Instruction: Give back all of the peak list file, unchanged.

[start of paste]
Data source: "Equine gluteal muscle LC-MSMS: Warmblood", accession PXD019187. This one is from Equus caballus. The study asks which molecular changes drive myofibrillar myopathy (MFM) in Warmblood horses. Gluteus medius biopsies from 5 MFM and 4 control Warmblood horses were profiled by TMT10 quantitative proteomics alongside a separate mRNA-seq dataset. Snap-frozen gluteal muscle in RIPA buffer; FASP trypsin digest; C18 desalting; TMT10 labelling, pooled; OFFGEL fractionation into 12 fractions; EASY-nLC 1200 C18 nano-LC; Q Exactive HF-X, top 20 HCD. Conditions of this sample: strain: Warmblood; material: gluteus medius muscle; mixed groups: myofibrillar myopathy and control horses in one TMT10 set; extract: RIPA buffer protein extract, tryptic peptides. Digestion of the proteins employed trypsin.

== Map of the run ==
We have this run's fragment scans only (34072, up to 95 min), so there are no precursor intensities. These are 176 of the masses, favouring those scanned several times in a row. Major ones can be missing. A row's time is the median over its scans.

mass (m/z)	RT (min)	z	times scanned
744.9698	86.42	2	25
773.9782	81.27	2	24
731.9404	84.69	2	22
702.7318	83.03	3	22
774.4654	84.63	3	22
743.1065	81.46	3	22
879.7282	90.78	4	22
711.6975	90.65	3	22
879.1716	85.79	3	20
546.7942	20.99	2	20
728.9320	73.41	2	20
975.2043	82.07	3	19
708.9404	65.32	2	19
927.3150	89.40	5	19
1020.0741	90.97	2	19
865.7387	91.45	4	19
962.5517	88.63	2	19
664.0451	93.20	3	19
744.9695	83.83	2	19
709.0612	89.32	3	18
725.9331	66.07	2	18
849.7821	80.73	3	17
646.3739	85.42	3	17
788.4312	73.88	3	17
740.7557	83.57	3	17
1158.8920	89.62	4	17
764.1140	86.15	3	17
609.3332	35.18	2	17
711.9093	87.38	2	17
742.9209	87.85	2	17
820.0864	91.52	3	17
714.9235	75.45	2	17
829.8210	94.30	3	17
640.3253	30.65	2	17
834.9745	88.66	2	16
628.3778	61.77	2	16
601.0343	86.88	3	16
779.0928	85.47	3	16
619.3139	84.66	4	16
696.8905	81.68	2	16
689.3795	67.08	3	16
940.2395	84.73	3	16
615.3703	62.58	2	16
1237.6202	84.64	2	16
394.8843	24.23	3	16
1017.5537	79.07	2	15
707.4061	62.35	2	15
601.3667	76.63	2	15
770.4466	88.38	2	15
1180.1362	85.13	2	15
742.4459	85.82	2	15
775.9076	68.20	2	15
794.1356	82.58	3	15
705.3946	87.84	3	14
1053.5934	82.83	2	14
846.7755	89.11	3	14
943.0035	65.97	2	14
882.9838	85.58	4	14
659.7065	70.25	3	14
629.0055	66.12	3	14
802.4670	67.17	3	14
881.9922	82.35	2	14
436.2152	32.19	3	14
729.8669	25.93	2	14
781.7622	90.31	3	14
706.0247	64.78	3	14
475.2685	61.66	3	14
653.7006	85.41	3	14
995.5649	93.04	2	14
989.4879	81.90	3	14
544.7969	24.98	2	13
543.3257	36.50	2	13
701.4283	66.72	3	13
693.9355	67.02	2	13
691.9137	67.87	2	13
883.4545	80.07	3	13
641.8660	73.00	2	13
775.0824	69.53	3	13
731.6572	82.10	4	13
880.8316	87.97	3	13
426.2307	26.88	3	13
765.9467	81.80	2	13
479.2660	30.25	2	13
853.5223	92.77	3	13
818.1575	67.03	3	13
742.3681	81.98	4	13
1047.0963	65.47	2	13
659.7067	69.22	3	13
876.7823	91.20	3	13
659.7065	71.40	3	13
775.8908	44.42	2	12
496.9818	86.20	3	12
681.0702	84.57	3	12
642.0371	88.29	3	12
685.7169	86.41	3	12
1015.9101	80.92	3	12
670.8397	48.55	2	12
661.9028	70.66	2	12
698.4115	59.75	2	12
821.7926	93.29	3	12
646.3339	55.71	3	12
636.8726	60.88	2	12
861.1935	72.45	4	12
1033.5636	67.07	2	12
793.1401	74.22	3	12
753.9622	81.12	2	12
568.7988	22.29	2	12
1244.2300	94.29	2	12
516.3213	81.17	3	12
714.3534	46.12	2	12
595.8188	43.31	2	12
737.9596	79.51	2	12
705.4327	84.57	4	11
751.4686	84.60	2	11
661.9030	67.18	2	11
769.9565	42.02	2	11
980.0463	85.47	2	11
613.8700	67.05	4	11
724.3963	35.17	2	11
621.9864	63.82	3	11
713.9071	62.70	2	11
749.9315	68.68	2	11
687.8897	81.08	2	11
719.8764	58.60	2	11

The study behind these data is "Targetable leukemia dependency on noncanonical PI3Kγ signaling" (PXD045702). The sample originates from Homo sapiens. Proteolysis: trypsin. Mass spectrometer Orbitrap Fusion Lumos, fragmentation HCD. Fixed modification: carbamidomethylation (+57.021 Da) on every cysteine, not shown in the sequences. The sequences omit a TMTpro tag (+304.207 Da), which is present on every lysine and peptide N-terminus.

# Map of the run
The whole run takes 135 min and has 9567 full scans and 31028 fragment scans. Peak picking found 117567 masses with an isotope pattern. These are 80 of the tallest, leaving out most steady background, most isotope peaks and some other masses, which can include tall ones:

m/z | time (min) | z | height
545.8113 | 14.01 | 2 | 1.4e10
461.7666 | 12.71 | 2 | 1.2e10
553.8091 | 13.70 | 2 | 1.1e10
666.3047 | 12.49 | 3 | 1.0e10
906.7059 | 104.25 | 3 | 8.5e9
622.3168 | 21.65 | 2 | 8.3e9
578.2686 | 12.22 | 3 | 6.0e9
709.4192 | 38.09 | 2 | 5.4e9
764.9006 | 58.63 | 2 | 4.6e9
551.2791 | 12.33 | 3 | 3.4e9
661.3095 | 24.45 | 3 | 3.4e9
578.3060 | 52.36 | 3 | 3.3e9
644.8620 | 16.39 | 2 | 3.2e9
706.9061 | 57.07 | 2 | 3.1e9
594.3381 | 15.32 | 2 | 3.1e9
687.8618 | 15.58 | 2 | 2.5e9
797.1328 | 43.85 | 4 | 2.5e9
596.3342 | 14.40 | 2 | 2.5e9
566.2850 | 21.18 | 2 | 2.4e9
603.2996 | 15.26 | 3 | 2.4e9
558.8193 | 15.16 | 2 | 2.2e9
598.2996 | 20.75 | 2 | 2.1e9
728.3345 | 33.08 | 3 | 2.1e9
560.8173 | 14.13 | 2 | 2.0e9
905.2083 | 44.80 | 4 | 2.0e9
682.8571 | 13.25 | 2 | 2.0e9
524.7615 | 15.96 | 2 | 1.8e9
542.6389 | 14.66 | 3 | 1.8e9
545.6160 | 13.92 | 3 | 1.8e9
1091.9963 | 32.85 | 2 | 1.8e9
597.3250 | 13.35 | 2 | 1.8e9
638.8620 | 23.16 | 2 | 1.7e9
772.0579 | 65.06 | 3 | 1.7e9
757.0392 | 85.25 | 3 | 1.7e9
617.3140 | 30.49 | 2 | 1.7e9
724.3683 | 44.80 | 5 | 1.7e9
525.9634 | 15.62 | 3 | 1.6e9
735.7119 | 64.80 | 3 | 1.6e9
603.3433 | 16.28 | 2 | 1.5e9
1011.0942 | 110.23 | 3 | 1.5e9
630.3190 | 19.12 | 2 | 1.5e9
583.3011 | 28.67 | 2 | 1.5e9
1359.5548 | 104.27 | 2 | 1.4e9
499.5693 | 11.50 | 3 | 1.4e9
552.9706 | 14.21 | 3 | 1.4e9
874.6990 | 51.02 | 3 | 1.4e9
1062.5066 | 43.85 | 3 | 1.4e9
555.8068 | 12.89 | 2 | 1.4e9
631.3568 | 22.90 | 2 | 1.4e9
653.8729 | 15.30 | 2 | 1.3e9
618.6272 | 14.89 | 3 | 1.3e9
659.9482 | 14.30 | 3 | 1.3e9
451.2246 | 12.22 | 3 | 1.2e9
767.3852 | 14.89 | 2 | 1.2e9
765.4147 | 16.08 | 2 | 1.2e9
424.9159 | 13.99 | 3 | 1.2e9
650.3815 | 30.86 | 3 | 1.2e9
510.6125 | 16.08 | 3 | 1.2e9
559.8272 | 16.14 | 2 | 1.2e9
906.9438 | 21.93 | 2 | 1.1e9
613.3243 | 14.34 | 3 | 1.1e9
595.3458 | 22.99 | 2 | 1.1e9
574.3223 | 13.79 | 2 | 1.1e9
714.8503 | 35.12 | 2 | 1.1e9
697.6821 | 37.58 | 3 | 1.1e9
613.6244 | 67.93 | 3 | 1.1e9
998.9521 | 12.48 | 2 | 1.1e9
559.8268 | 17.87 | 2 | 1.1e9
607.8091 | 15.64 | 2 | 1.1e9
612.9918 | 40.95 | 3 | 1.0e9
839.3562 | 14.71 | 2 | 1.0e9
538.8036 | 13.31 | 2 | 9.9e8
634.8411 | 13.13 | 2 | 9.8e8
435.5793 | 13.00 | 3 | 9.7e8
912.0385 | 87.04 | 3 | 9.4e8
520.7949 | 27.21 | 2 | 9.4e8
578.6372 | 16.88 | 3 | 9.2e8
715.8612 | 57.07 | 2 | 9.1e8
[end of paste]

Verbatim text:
Data source: "Equine gluteal muscle LC-MSMS: Warmblood", accession PXD019187. This one is from Equus caballus. The study asks which molecular changes drive myofibrillar myopathy (MFM) in Warmblood horses. Gluteus medius biopsies from 5 MFM and 4 control Warmblood horses were profiled by TMT10 quantitative proteomics alongside a separate mRNA-seq dataset. Snap-frozen gluteal muscle in RIPA buffer; FASP trypsin digest; C18 desalting; TMT10 labelling, pooled; OFFGEL fractionation into 12 fractions; EASY-nLC 1200 C18 nano-LC; Q Exactive HF-X, top 20 HCD. Conditions of this sample: strain: Warmblood; material: gluteus medius muscle; mixed groups: myofibrillar myopathy and control horses in one TMT10 set; extract: RIPA buffer protein extract, tryptic peptides. Digestion of the proteins employed trypsin.

== Map of the run ==
We have this run's fragment scans only (34072, up to 95 min), so there are no precursor intensities. These are 176 of the masses, favouring those scanned several times in a row. Major ones can be missing. A row's time is the median over its scans.

mass (m/z)	RT (min)	z	times scanned
744.9698	86.42	2	25
773.9782	81.27	2	24
731.9404	84.69	2	22
702.7318	83.03	3	22
774.4654	84.63	3	22
743.1065	81.46	3	22
879.7282	90.78	4	22
711.6975	90.65	3	22
879.1716	85.79	3	20
546.7942	20.99	2	20
728.9320	73.41	2	20
975.2043	82.07	3	19
708.9404	65.32	2	19
927.3150	89.40	5	19
1020.0741	90.97	2	19
865.7387	91.45	4	19
962.5517	88.63	2	19
664.0451	93.20	3	19
744.9695	83.83	2	19
709.0612	89.32	3	18
725.9331	66.07	2	18
849.7821	80.73	3	17
646.3739	85.42	3	17
788.4312	73.88	3	17
740.7557	83.57	3	17
1158.8920	89.62	4	17
764.1140	86.15	3	17
609.3332	35.18	2	17
711.9093	87.38	2	17
742.9209	87.85	2	17
820.0864	91.52	3	17
714.9235	75.45	2	17
829.8210	94.30	3	17
640.3253	30.65	2	17
834.9745	88.66	2	16
628.3778	61.77	2	16
601.0343	86.88	3	16
779.0928	85.47	3	16
619.3139	84.66	4	16
696.8905	81.68	2	16
689.3795	67.08	3	16
940.2395	84.73	3	16
615.3703	62.58	2	16
1237.6202	84.64	2	16
394.8843	24.23	3	16
1017.5537	79.07	2	15
707.4061	62.35	2	15
601.3667	76.63	2	15
770.4466	88.38	2	15
1180.1362	85.13	2	15
742.4459	85.82	2	15
775.9076	68.20	2	15
794.1356	82.58	3	15
705.3946	87.84	3	14
1053.5934	82.83	2	14
846.7755	89.11	3	14
943.0035	65.97	2	14
882.9838	85.58	4	14
659.7065	70.25	3	14
629.0055	66.12	3	14
802.4670	67.17	3	14
881.9922	82.35	2	14
436.2152	32.19	3	14
729.8669	25.93	2	14
781.7622	90.31	3	14
706.0247	64.78	3	14
475.2685	61.66	3	14
653.7006	85.41	3	14
995.5649	93.04	2	14
989.4879	81.90	3	14
544.7969	24.98	2	13
543.3257	36.50	2	13
701.4283	66.72	3	13
693.9355	67.02	2	13
691.9137	67.87	2	13
883.4545	80.07	3	13
641.8660	73.00	2	13
775.0824	69.53	3	13
731.6572	82.10	4	13
880.8316	87.97	3	13
426.2307	26.88	3	13
765.9467	81.80	2	13
479.2660	30.25	2	13
853.5223	92.77	3	13
818.1575	67.03	3	13
742.3681	81.98	4	13
1047.0963	65.47	2	13
659.7067	69.22	3	13
876.7823	91.20	3	13
659.7065	71.40	3	13
775.8908	44.42	2	12
496.9818	86.20	3	12
681.0702	84.57	3	12
642.0371	88.29	3	12
685.7169	86.41	3	12
1015.9101	80.92	3	12
670.8397	48.55	2	12
661.9028	70.66	2	12
698.4115	59.75	2	12
821.7926	93.29	3	12
646.3339	55.71	3	12
636.8726	60.88	2	12
861.1935	72.45	4	12
1033.5636	67.07	2	12
793.1401	74.22	3	12
753.9622	81.12	2	12
568.7988	22.29	2	12
1244.2300	94.29	2	12
516.3213	81.17	3	12
714.3534	46.12	2	12
595.8188	43.31	2	12
737.9596	79.51	2	12
705.4327	84.57	4	11
751.4686	84.60	2	11
661.9030	67.18	2	11
769.9565	42.02	2	11
980.0463	85.47	2	11
613.8700	67.05	4	11
724.3963	35.17	2	11
621.9864	63.82	3	11
713.9071	62.70	2	11
749.9315	68.68	2	11
687.8897	81.08	2	11
719.8764	58.60	2	11

The study behind these data is "Targetable leukemia dependency on noncanonical PI3Kγ signaling" (PXD045702). The sample originates from Homo sapiens. Proteolysis: trypsin. Mass spectrometer Orbitrap Fusion Lumos, fragmentation HCD. Fixed modification: carbamidomethylation (+57.021 Da) on every cysteine, not shown in the sequences. The sequences omit a TMTpro tag (+304.207 Da), which is present on every lysine and peptide N-terminus.

# Map of the run
The whole run takes 135 min and has 9567 full scans and 31028 fragment scans. Peak picking found 117567 masses with an isotope pattern. These are 80 of the tallest, leaving out most steady background, most isotope peaks and some other masses, which can include tall ones:

m/z | time (min) | z | height
545.8113 | 14.01 | 2 | 1.4e10
461.7666 | 12.71 | 2 | 1.2e10
553.8091 | 13.70 | 2 | 1.1e10
666.3047 | 12.49 | 3 | 1.0e10
906.7059 | 104.25 | 3 | 8.5e9
622.3168 | 21.65 | 2 | 8.3e9
578.2686 | 12.22 | 3 | 6.0e9
709.4192 | 38.09 | 2 | 5.4e9
764.9006 | 58.63 | 2 | 4.6e9
551.2791 | 12.33 | 3 | 3.4e9
661.3095 | 24.45 | 3 | 3.4e9
578.3060 | 52.36 | 3 | 3.3e9
644.8620 | 16.39 | 2 | 3.2e9
706.9061 | 57.07 | 2 | 3.1e9
594.3381 | 15.32 | 2 | 3.1e9
687.8618 | 15.58 | 2 | 2.5e9
797.1328 | 43.85 | 4 | 2.5e9
596.3342 | 14.40 | 2 | 2.5e9
566.2850 | 21.18 | 2 | 2.4e9
603.2996 | 15.26 | 3 | 2.4e9
558.8193 | 15.16 | 2 | 2.2e9
598.2996 | 20.75 | 2 | 2.1e9
728.3345 | 33.08 | 3 | 2.1e9
560.8173 | 14.13 | 2 | 2.0e9
905.2083 | 44.80 | 4 | 2.0e9
682.8571 | 13.25 | 2 | 2.0e9
524.7615 | 15.96 | 2 | 1.8e9
542.6389 | 14.66 | 3 | 1.8e9
545.6160 | 13.92 | 3 | 1.8e9
1091.9963 | 32.85 | 2 | 1.8e9
597.3250 | 13.35 | 2 | 1.8e9
638.8620 | 23.16 | 2 | 1.7e9
772.0579 | 65.06 | 3 | 1.7e9
757.0392 | 85.25 | 3 | 1.7e9
617.3140 | 30.49 | 2 | 1.7e9
724.3683 | 44.80 | 5 | 1.7e9
525.9634 | 15.62 | 3 | 1.6e9
735.7119 | 64.80 | 3 | 1.6e9
603.3433 | 16.28 | 2 | 1.5e9
1011.0942 | 110.23 | 3 | 1.5e9
630.3190 | 19.12 | 2 | 1.5e9
583.3011 | 28.67 | 2 | 1.5e9
1359.5548 | 104.27 | 2 | 1.4e9
499.5693 | 11.50 | 3 | 1.4e9
552.9706 | 14.21 | 3 | 1.4e9
874.6990 | 51.02 | 3 | 1.4e9
1062.5066 | 43.85 | 3 | 1.4e9
555.8068 | 12.89 | 2 | 1.4e9
631.3568 | 22.90 | 2 | 1.4e9
653.8729 | 15.30 | 2 | 1.3e9
618.6272 | 14.89 | 3 | 1.3e9
659.9482 | 14.30 | 3 | 1.3e9
451.2246 | 12.22 | 3 | 1.2e9
767.3852 | 14.89 | 2 | 1.2e9
765.4147 | 16.08 | 2 | 1.2e9
424.9159 | 13.99 | 3 | 1.2e9
650.3815 | 30.86 | 3 | 1.2e9
510.6125 | 16.08 | 3 | 1.2e9
559.8272 | 16.14 | 2 | 1.2e9
906.9438 | 21.93 | 2 | 1.1e9
613.3243 | 14.34 | 3 | 1.1e9
595.3458 | 22.99 | 2 | 1.1e9
574.3223 | 13.79 | 2 | 1.1e9
714.8503 | 35.12 | 2 | 1.1e9
697.6821 | 37.58 | 3 | 1.1e9
613.6244 | 67.93 | 3 | 1.1e9
998.9521 | 12.48 | 2 | 1.1e9
559.8268 | 17.87 | 2 | 1.1e9
607.8091 | 15.64 | 2 | 1.1e9
612.9918 | 40.95 | 3 | 1.0e9
839.3562 | 14.71 | 2 | 1.0e9
538.8036 | 13.31 | 2 | 9.9e8
634.8411 | 13.13 | 2 | 9.8e8
435.5793 | 13.00 | 3 | 9.7e8
912.0385 | 87.04 | 3 | 9.4e8
520.7949 | 27.21 | 2 | 9.4e8
578.6372 | 16.88 | 3 | 9.2e8
715.8612 | 57.07 | 2 | 9.1e8